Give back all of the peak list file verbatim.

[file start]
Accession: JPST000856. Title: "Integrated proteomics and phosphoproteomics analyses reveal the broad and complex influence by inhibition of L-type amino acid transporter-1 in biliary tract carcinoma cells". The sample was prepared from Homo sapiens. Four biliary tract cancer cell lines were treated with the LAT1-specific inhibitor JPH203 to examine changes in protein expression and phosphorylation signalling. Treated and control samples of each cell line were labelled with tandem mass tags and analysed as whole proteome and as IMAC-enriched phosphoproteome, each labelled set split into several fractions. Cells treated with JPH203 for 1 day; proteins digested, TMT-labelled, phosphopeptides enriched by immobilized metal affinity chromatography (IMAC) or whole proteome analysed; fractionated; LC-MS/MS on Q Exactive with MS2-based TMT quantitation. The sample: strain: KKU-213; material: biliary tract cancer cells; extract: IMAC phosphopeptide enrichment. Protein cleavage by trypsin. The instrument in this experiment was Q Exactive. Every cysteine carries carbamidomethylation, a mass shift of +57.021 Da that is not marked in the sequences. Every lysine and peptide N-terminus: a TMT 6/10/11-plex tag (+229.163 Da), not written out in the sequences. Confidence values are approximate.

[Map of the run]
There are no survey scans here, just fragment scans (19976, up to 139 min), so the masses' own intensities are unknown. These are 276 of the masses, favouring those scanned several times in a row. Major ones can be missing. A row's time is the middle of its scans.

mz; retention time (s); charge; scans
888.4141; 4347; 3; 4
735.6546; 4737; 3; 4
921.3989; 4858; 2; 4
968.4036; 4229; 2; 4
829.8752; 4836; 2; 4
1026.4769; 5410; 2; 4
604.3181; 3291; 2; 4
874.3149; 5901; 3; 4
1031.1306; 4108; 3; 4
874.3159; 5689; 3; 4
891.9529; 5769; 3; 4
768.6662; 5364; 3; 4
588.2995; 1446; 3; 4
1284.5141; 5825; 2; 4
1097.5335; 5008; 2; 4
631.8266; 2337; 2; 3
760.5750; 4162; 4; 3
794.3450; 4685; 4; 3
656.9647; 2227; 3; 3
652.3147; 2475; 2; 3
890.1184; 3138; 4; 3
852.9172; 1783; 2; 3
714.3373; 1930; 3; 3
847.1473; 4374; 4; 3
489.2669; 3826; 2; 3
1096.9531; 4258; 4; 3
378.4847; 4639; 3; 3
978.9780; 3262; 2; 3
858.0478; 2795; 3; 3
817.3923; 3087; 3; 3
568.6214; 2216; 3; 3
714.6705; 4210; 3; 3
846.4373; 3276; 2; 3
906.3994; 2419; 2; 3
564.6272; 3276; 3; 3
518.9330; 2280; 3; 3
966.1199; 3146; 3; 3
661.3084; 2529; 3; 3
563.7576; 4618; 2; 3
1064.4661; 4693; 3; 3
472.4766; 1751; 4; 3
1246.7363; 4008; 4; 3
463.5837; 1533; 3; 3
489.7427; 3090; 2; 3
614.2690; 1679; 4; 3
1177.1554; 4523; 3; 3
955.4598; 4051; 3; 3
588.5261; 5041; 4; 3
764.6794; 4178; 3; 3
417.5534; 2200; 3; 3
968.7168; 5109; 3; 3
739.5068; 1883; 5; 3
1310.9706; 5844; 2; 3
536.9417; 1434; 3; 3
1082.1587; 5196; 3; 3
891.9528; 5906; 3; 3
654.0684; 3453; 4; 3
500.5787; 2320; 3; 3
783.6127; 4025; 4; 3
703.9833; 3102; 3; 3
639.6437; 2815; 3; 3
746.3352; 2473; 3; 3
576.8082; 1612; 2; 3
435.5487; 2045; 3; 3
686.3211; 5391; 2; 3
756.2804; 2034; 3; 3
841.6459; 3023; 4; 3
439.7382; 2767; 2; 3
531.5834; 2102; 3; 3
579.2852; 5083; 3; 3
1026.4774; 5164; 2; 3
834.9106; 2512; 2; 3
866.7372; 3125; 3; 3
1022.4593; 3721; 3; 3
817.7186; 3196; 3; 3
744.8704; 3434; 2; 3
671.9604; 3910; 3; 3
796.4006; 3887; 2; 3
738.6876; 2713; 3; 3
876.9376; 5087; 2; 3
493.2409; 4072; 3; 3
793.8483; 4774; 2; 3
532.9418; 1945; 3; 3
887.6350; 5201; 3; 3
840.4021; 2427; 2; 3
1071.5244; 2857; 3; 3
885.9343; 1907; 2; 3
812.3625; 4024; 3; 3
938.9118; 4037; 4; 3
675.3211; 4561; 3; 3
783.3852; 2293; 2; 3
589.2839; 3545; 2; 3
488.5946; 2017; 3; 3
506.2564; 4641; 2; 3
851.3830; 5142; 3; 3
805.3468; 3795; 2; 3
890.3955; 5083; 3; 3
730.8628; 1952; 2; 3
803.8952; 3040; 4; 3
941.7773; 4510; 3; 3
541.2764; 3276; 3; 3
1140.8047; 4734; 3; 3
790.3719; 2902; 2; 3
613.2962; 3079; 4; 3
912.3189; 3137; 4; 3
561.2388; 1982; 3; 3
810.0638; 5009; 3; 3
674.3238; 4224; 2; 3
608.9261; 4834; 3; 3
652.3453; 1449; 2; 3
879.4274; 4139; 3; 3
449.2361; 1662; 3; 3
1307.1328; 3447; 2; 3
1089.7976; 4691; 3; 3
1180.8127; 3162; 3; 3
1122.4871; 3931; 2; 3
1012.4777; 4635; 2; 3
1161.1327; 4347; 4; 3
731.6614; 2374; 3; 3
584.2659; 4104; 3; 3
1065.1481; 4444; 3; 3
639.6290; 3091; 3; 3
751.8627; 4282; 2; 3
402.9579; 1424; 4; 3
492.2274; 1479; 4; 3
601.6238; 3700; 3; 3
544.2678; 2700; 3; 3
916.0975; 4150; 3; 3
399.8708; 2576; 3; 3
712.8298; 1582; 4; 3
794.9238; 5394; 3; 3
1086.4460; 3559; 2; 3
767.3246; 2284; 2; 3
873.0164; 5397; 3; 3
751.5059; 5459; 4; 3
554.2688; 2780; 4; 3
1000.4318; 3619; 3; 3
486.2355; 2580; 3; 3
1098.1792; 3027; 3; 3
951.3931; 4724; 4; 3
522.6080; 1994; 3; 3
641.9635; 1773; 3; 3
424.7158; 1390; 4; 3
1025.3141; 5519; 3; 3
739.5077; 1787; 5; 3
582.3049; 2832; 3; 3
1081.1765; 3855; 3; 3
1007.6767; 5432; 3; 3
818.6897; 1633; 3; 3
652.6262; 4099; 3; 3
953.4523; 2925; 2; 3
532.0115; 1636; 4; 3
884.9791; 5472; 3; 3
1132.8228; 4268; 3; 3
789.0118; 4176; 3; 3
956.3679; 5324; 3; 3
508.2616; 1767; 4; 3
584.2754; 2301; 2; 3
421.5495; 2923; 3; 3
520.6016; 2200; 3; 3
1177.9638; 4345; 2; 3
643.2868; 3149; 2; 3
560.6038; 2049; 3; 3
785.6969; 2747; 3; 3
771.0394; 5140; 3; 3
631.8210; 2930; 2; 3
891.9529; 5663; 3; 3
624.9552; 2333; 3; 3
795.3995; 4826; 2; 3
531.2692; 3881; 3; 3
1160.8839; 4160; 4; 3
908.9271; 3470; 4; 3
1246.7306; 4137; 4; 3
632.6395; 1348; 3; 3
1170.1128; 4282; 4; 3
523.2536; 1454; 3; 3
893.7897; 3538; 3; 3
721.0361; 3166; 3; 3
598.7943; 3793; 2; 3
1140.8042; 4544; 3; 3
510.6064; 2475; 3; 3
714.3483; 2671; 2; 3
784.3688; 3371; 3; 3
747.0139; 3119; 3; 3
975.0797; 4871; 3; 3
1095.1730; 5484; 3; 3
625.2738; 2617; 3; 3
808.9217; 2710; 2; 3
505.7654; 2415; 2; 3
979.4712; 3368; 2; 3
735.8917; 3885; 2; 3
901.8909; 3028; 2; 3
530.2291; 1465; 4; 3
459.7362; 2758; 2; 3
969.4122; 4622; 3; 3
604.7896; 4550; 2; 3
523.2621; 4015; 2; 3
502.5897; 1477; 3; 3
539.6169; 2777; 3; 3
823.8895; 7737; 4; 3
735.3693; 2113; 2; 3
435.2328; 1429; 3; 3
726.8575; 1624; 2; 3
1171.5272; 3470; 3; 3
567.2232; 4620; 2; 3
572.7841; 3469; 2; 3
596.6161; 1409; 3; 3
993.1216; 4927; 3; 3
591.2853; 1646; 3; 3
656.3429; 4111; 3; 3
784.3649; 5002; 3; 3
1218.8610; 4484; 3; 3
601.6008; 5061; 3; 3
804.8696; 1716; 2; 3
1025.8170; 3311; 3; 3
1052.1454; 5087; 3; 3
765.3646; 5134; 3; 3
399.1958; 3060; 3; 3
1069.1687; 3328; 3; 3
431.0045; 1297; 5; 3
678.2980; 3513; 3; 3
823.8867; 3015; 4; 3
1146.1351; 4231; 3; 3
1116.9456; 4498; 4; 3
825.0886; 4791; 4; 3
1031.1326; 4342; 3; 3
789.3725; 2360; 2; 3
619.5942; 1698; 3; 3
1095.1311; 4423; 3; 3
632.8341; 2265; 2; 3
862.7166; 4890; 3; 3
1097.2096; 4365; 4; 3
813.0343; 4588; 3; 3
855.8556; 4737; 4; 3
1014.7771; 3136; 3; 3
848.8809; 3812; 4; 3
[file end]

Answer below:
Accession: JPST000856. Title: "Integrated proteomics and phosphoproteomics analyses reveal the broad and complex influence by inhibition of L-type amino acid transporter-1 in biliary tract carcinoma cells". The sample was prepared from Homo sapiens. Four biliary tract cancer cell lines were treated with the LAT1-specific inhibitor JPH203 to examine changes in protein expression and phosphorylation signalling. Treated and control samples of each cell line were labelled with tandem mass tags and analysed as whole proteome and as IMAC-enriched phosphoproteome, each labelled set split into several fractions. Cells treated with JPH203 for 1 day; proteins digested, TMT-labelled, phosphopeptides enriched by immobilized metal affinity chromatography (IMAC) or whole proteome analysed; fractionated; LC-MS/MS on Q Exactive with MS2-based TMT quantitation. The sample: strain: KKU-213; material: biliary tract cancer cells; extract: IMAC phosphopeptide enrichment. Protein cleavage by trypsin. The instrument in this experiment was Q Exactive. Every cysteine carries carbamidomethylation, a mass shift of +57.021 Da that is not marked in the sequences. Every lysine and peptide N-terminus: a TMT 6/10/11-plex tag (+229.163 Da), not written out in the sequences. Confidence values are approximate.

[Map of the run]
There are no survey scans here, just fragment scans (19976, up to 139 min), so the masses' own intensities are unknown. These are 276 of the masses, favouring those scanned several times in a row. Major ones can be missing. A row's time is the middle of its scans.

mz; retention time (s); charge; scans
888.4141; 4347; 3; 4
735.6546; 4737; 3; 4
921.3989; 4858; 2; 4
968.4036; 4229; 2; 4
829.8752; 4836; 2; 4
1026.4769; 5410; 2; 4
604.3181; 3291; 2; 4
874.3149; 5901; 3; 4
1031.1306; 4108; 3; 4
874.3159; 5689; 3; 4
891.9529; 5769; 3; 4
768.6662; 5364; 3; 4
588.2995; 1446; 3; 4
1284.5141; 5825; 2; 4
1097.5335; 5008; 2; 4
631.8266; 2337; 2; 3
760.5750; 4162; 4; 3
794.3450; 4685; 4; 3
656.9647; 2227; 3; 3
652.3147; 2475; 2; 3
890.1184; 3138; 4; 3
852.9172; 1783; 2; 3
714.3373; 1930; 3; 3
847.1473; 4374; 4; 3
489.2669; 3826; 2; 3
1096.9531; 4258; 4; 3
378.4847; 4639; 3; 3
978.9780; 3262; 2; 3
858.0478; 2795; 3; 3
817.3923; 3087; 3; 3
568.6214; 2216; 3; 3
714.6705; 4210; 3; 3
846.4373; 3276; 2; 3
906.3994; 2419; 2; 3
564.6272; 3276; 3; 3
518.9330; 2280; 3; 3
966.1199; 3146; 3; 3
661.3084; 2529; 3; 3
563.7576; 4618; 2; 3
1064.4661; 4693; 3; 3
472.4766; 1751; 4; 3
1246.7363; 4008; 4; 3
463.5837; 1533; 3; 3
489.7427; 3090; 2; 3
614.2690; 1679; 4; 3
1177.1554; 4523; 3; 3
955.4598; 4051; 3; 3
588.5261; 5041; 4; 3
764.6794; 4178; 3; 3
417.5534; 2200; 3; 3
968.7168; 5109; 3; 3
739.5068; 1883; 5; 3
1310.9706; 5844; 2; 3
536.9417; 1434; 3; 3
1082.1587; 5196; 3; 3
891.9528; 5906; 3; 3
654.0684; 3453; 4; 3
500.5787; 2320; 3; 3
783.6127; 4025; 4; 3
703.9833; 3102; 3; 3
639.6437; 2815; 3; 3
746.3352; 2473; 3; 3
576.8082; 1612; 2; 3
435.5487; 2045; 3; 3
686.3211; 5391; 2; 3
756.2804; 2034; 3; 3
841.6459; 3023; 4; 3
439.7382; 2767; 2; 3
531.5834; 2102; 3; 3
579.2852; 5083; 3; 3
1026.4774; 5164; 2; 3
834.9106; 2512; 2; 3
866.7372; 3125; 3; 3
1022.4593; 3721; 3; 3
817.7186; 3196; 3; 3
744.8704; 3434; 2; 3
671.9604; 3910; 3; 3
796.4006; 3887; 2; 3
738.6876; 2713; 3; 3
876.9376; 5087; 2; 3
493.2409; 4072; 3; 3
793.8483; 4774; 2; 3
532.9418; 1945; 3; 3
887.6350; 5201; 3; 3
840.4021; 2427; 2; 3
1071.5244; 2857; 3; 3
885.9343; 1907; 2; 3
812.3625; 4024; 3; 3
938.9118; 4037; 4; 3
675.3211; 4561; 3; 3
783.3852; 2293; 2; 3
589.2839; 3545; 2; 3
488.5946; 2017; 3; 3
506.2564; 4641; 2; 3
851.3830; 5142; 3; 3
805.3468; 3795; 2; 3
890.3955; 5083; 3; 3
730.8628; 1952; 2; 3
803.8952; 3040; 4; 3
941.7773; 4510; 3; 3
541.2764; 3276; 3; 3
1140.8047; 4734; 3; 3
790.3719; 2902; 2; 3
613.2962; 3079; 4; 3
912.3189; 3137; 4; 3
561.2388; 1982; 3; 3
810.0638; 5009; 3; 3
674.3238; 4224; 2; 3
608.9261; 4834; 3; 3
652.3453; 1449; 2; 3
879.4274; 4139; 3; 3
449.2361; 1662; 3; 3
1307.1328; 3447; 2; 3
1089.7976; 4691; 3; 3
1180.8127; 3162; 3; 3
1122.4871; 3931; 2; 3
1012.4777; 4635; 2; 3
1161.1327; 4347; 4; 3
731.6614; 2374; 3; 3
584.2659; 4104; 3; 3
1065.1481; 4444; 3; 3
639.6290; 3091; 3; 3
751.8627; 4282; 2; 3
402.9579; 1424; 4; 3
492.2274; 1479; 4; 3
601.6238; 3700; 3; 3
544.2678; 2700; 3; 3
916.0975; 4150; 3; 3
399.8708; 2576; 3; 3
712.8298; 1582; 4; 3
794.9238; 5394; 3; 3
1086.4460; 3559; 2; 3
767.3246; 2284; 2; 3
873.0164; 5397; 3; 3
751.5059; 5459; 4; 3
554.2688; 2780; 4; 3
1000.4318; 3619; 3; 3
486.2355; 2580; 3; 3
1098.1792; 3027; 3; 3
951.3931; 4724; 4; 3
522.6080; 1994; 3; 3
641.9635; 1773; 3; 3
424.7158; 1390; 4; 3
1025.3141; 5519; 3; 3
739.5077; 1787; 5; 3
582.3049; 2832; 3; 3
1081.1765; 3855; 3; 3
1007.6767; 5432; 3; 3
818.6897; 1633; 3; 3
652.6262; 4099; 3; 3
953.4523; 2925; 2; 3
532.0115; 1636; 4; 3
884.9791; 5472; 3; 3
1132.8228; 4268; 3; 3
789.0118; 4176; 3; 3
956.3679; 5324; 3; 3
508.2616; 1767; 4; 3
584.2754; 2301; 2; 3
421.5495; 2923; 3; 3
520.6016; 2200; 3; 3
1177.9638; 4345; 2; 3
643.2868; 3149; 2; 3
560.6038; 2049; 3; 3
785.6969; 2747; 3; 3
771.0394; 5140; 3; 3
631.8210; 2930; 2; 3
891.9529; 5663; 3; 3
624.9552; 2333; 3; 3
795.3995; 4826; 2; 3
531.2692; 3881; 3; 3
1160.8839; 4160; 4; 3
908.9271; 3470; 4; 3
1246.7306; 4137; 4; 3
632.6395; 1348; 3; 3
1170.1128; 4282; 4; 3
523.2536; 1454; 3; 3
893.7897; 3538; 3; 3
721.0361; 3166; 3; 3
598.7943; 3793; 2; 3
1140.8042; 4544; 3; 3
510.6064; 2475; 3; 3
714.3483; 2671; 2; 3
784.3688; 3371; 3; 3
747.0139; 3119; 3; 3
975.0797; 4871; 3; 3
1095.1730; 5484; 3; 3
625.2738; 2617; 3; 3
808.9217; 2710; 2; 3
505.7654; 2415; 2; 3
979.4712; 3368; 2; 3
735.8917; 3885; 2; 3
901.8909; 3028; 2; 3
530.2291; 1465; 4; 3
459.7362; 2758; 2; 3
969.4122; 4622; 3; 3
604.7896; 4550; 2; 3
523.2621; 4015; 2; 3
502.5897; 1477; 3; 3
539.6169; 2777; 3; 3
823.8895; 7737; 4; 3
735.3693; 2113; 2; 3
435.2328; 1429; 3; 3
726.8575; 1624; 2; 3
1171.5272; 3470; 3; 3
567.2232; 4620; 2; 3
572.7841; 3469; 2; 3
596.6161; 1409; 3; 3
993.1216; 4927; 3; 3
591.2853; 1646; 3; 3
656.3429; 4111; 3; 3
784.3649; 5002; 3; 3
1218.8610; 4484; 3; 3
601.6008; 5061; 3; 3
804.8696; 1716; 2; 3
1025.8170; 3311; 3; 3
1052.1454; 5087; 3; 3
765.3646; 5134; 3; 3
399.1958; 3060; 3; 3
1069.1687; 3328; 3; 3
431.0045; 1297; 5; 3
678.2980; 3513; 3; 3
823.8867; 3015; 4; 3
1146.1351; 4231; 3; 3
1116.9456; 4498; 4; 3
825.0886; 4791; 4; 3
1031.1326; 4342; 3; 3
789.3725; 2360; 2; 3
619.5942; 1698; 3; 3
1095.1311; 4423; 3; 3
632.8341; 2265; 2; 3
862.7166; 4890; 3; 3
1097.2096; 4365; 4; 3
813.0343; 4588; 3; 3
855.8556; 4737; 4; 3
1014.7771; 3136; 3; 3
848.8809; 3812; 4; 3